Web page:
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TV Interview

'Exile' Q&A: A chat with John Simm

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Sam Ronstadt (Jim Broadbent) and Tom Ronstadt (John Simm) from 'Exile'

© BBC / Red Prouctions

John Simm is back on your telly box this Sunday night in BBC One's new three-part psychological thriller Exile. The State of Play star returns to the world of journalism to play Tom Ronstadt, a wild and hedonistic showbiz hack. With his life and career in ruins, Tom decides to return home to Lancashire and discovers that his father Sam (Jim Broadbent) is now suffering from Alzheimer's. Recalling a vicious beating that he once suffered at Sam's hands, Tom begins to explore his own past and uncovers a devastating secret. We recently caught up with John to chat about his Exile role, his relationship with Jim Broadbent, and his one regret about Life On Mars!

What can you tell us about your character Tom Ronstadt?
"He's the son of a brilliant journalist. A 'proper' journalist, as it were, up north in Manchester. Obviously he wanted to do that [job] and be like him. He worshipped his father. Then something terrible happened when he was about seventeen, and his father beat him really badly. A terrible beating, to within an inch of his life. My character has no idea why. He found something in his father's study. He wanted to be like his dad and he wondered why [this room] was out of bounds. So he went snooping and he found a file with a name on it, and that's the only thing he remembers. He's not sure whether the name's relevant anymore, but it comes back to him when he travels back up north. He left after that [beating] and never went back. He never saw or spoke to his father again, and his sister is increasingly bitter that he's left her to look after their father on her own. Her life has kind of disappeared doing that. She's a lovely woman, but she's understandably quite angry with him. He's been down in London doing loads of coke and shagging loads of girls, and has become a journalist for a showbiz magazine."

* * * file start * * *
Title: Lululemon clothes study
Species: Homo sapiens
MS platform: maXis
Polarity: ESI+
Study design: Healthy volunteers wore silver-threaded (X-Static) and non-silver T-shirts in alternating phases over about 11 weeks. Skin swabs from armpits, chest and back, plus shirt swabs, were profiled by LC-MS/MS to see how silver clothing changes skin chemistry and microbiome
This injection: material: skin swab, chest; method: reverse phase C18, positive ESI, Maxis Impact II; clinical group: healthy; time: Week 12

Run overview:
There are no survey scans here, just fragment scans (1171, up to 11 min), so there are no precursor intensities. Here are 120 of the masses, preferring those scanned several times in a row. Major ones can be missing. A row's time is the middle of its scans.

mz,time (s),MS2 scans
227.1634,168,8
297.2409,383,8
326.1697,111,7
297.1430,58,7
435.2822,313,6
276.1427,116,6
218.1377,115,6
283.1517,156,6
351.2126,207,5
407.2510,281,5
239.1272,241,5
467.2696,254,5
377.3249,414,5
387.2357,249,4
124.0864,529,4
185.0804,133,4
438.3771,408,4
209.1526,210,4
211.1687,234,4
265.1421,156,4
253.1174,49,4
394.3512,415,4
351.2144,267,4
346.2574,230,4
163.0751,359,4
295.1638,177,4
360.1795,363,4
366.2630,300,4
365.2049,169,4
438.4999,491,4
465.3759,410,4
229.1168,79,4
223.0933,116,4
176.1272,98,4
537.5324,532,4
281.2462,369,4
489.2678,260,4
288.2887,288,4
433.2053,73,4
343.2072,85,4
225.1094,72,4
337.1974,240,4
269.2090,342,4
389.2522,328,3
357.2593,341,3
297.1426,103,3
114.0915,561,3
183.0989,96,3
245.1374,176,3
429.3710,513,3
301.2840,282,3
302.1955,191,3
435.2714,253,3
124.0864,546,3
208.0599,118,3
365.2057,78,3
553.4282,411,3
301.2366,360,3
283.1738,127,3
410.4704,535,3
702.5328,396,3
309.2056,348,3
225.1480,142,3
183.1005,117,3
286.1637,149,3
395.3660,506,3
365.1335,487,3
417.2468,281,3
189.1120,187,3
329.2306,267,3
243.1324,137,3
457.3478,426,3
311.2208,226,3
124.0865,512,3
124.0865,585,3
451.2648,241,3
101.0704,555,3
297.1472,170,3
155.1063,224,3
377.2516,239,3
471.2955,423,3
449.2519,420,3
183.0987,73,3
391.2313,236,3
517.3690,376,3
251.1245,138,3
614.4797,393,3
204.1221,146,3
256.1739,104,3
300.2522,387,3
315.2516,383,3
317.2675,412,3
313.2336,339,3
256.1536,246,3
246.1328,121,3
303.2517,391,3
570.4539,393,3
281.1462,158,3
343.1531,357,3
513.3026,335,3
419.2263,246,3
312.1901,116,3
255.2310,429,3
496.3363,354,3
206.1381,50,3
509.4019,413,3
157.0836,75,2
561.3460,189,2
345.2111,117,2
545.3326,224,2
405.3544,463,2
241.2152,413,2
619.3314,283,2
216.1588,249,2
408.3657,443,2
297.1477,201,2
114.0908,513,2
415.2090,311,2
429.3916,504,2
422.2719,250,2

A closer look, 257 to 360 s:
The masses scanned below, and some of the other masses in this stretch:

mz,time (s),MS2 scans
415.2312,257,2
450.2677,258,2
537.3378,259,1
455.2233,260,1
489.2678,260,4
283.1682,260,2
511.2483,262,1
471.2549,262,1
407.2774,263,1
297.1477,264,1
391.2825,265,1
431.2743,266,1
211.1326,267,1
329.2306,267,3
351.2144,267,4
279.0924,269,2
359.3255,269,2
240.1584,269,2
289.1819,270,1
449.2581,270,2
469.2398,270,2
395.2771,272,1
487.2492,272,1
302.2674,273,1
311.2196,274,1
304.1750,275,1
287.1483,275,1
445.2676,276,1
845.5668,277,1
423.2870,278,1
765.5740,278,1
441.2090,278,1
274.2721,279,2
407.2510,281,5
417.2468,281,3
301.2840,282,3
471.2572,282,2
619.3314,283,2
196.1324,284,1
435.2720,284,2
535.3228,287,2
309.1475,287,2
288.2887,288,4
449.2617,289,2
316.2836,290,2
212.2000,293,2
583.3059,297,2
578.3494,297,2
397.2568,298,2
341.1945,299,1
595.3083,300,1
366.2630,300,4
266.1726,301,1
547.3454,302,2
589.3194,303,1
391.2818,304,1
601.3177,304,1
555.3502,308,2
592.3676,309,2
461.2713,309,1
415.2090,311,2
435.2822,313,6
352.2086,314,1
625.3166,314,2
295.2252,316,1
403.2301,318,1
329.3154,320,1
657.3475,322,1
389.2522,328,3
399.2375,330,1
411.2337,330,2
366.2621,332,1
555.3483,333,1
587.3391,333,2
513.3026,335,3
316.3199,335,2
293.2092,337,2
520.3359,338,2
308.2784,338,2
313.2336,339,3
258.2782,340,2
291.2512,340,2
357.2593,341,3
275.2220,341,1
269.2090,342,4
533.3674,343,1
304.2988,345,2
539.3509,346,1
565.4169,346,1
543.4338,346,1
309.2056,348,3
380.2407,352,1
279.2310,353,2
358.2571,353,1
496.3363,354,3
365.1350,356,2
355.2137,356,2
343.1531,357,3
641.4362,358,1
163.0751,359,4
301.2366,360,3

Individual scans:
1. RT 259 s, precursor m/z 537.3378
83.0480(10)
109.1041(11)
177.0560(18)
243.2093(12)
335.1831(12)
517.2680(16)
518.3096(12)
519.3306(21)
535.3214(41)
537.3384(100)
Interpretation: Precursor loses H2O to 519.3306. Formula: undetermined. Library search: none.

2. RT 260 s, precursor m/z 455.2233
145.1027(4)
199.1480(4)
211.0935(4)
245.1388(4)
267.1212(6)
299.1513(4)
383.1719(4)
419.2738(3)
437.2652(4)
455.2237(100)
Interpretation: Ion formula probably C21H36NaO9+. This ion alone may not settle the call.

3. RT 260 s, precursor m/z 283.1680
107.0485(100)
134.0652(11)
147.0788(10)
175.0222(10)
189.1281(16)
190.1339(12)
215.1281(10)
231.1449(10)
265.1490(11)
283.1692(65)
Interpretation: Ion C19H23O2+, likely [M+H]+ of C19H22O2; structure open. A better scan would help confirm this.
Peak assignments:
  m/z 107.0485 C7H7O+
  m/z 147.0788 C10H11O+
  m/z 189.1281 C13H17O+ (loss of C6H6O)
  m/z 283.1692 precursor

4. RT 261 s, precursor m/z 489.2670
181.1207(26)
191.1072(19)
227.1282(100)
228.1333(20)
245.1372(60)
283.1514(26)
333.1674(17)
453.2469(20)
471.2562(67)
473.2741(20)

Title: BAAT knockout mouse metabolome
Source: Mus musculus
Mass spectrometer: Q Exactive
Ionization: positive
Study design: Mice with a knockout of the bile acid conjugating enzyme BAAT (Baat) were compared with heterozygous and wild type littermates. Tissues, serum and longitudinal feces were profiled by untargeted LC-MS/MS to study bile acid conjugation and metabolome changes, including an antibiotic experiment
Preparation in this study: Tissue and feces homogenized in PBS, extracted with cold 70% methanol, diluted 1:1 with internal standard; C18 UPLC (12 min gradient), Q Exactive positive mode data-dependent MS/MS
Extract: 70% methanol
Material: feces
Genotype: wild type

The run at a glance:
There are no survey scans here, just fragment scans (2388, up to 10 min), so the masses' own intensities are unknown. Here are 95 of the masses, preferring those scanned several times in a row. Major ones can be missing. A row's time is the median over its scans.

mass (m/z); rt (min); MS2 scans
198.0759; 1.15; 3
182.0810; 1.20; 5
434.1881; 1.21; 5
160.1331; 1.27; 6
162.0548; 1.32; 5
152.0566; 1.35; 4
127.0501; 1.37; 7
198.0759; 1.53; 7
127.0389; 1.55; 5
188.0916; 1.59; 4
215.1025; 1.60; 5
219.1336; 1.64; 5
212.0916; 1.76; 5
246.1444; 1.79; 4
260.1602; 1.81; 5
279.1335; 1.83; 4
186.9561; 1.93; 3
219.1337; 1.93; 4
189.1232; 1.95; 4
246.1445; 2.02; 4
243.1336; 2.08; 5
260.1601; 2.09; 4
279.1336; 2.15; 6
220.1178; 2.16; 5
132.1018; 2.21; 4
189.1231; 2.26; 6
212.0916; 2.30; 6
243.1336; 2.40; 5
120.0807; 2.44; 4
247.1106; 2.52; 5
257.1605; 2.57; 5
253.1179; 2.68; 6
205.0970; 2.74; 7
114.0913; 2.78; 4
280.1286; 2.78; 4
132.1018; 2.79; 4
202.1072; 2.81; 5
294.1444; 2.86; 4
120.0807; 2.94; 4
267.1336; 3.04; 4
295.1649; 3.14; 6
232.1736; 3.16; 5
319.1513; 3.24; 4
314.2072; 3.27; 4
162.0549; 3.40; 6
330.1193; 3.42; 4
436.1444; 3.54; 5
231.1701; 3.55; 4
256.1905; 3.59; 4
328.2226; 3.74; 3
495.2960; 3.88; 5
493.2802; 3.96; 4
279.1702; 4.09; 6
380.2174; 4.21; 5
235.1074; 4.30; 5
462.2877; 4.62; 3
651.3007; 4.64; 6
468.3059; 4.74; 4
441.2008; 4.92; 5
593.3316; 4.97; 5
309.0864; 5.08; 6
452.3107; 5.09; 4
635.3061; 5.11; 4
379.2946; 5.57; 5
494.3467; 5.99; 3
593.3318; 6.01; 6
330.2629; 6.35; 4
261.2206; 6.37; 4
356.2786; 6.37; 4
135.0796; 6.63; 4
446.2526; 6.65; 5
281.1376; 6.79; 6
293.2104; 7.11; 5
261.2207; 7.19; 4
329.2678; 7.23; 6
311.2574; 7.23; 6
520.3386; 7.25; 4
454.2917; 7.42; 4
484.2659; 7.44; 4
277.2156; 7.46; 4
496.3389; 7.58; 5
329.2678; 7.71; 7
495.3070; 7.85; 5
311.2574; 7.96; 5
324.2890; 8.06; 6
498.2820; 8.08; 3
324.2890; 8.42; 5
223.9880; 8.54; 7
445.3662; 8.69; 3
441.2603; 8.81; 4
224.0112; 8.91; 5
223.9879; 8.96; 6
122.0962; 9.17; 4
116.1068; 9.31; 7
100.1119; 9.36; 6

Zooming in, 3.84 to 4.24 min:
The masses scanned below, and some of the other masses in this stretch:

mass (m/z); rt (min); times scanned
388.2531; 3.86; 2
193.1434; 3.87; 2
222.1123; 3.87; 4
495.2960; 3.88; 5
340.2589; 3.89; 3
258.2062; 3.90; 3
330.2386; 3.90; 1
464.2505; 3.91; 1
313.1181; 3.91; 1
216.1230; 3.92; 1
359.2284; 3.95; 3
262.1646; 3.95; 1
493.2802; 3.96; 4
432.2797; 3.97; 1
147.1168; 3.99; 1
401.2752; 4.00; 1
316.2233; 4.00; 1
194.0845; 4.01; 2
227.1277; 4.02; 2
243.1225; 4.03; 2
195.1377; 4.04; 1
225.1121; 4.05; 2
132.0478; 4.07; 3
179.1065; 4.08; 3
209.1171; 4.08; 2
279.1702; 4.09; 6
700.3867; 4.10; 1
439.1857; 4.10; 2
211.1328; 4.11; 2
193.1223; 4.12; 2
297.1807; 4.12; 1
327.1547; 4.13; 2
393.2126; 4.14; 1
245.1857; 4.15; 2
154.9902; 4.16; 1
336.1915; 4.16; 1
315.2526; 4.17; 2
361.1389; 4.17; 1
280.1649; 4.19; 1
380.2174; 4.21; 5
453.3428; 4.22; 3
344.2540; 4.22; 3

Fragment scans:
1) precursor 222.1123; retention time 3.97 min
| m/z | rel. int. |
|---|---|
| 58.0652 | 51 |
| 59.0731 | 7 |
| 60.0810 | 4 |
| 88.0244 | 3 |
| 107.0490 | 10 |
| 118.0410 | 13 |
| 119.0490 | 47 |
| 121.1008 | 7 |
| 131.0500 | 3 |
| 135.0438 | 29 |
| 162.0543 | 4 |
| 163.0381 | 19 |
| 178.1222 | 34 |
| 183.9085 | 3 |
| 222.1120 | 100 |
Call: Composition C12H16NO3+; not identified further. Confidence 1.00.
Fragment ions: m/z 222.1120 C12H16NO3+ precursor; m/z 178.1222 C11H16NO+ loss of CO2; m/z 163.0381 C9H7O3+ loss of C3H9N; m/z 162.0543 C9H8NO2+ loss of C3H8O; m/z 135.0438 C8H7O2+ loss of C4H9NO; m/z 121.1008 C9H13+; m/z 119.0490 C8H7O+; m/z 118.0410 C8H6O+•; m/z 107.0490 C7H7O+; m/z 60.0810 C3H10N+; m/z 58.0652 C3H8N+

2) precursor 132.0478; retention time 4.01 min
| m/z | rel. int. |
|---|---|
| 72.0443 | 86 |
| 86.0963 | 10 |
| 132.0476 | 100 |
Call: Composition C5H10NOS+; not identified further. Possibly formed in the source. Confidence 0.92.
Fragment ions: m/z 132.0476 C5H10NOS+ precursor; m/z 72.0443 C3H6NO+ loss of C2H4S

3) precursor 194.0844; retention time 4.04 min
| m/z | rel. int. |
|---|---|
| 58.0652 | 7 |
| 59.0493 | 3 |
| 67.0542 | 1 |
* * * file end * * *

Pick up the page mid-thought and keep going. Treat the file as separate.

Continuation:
What drives Tom back up north?
"He became a very successful journalist, but I think from snooping after celebs and that kind of thing, and so he's not very happy with himself. He probably feels a bit disgusted with himself, and so he gets sacked from his job, hits a woman, and drives back up north. That's where we find him. So that's the kind of guy he is!"

What causes him to hit a woman?
"He's drunk and he's on drugs. He's having an affair with his boss's wife. He tries to get in, he's all drunk, he's all over her. She slams the door in his face and before she does that, he hits her. He immediately regrets it and knows it's a terrible thing to do. That's the catalyst that makes him think, 'I've got to get out of here'. So he gets in his flash, ridiculous car and drives up north, stopping only to do a line of coke in a motorway service station on the way!"

Did you base Tom on any real showbiz journalists?
"No, I don't know any of them! I've met some, but no, I didn't base him on anyone I know at all."

Given that you've played a journalist before, are there comparisons to State of Play?
"Maybe, but they're very different journalists. Cal McCaffrey was an excellent journalist and a good man. There wasn't as much of a journey with Cal. He lost his friend at the end, but he was very professional right till the end and he did what he had to do to get the job done. This character is a very different journalist and professionally he's a mess. He's doing something that he hates, and he hates himself for it. But there is a sense of redemption in it, because he's inspired by his dad all over again. He then realises that what he's doing is kind of vacuous and pointless."

What can you reveal about the secret behind Tom's beating?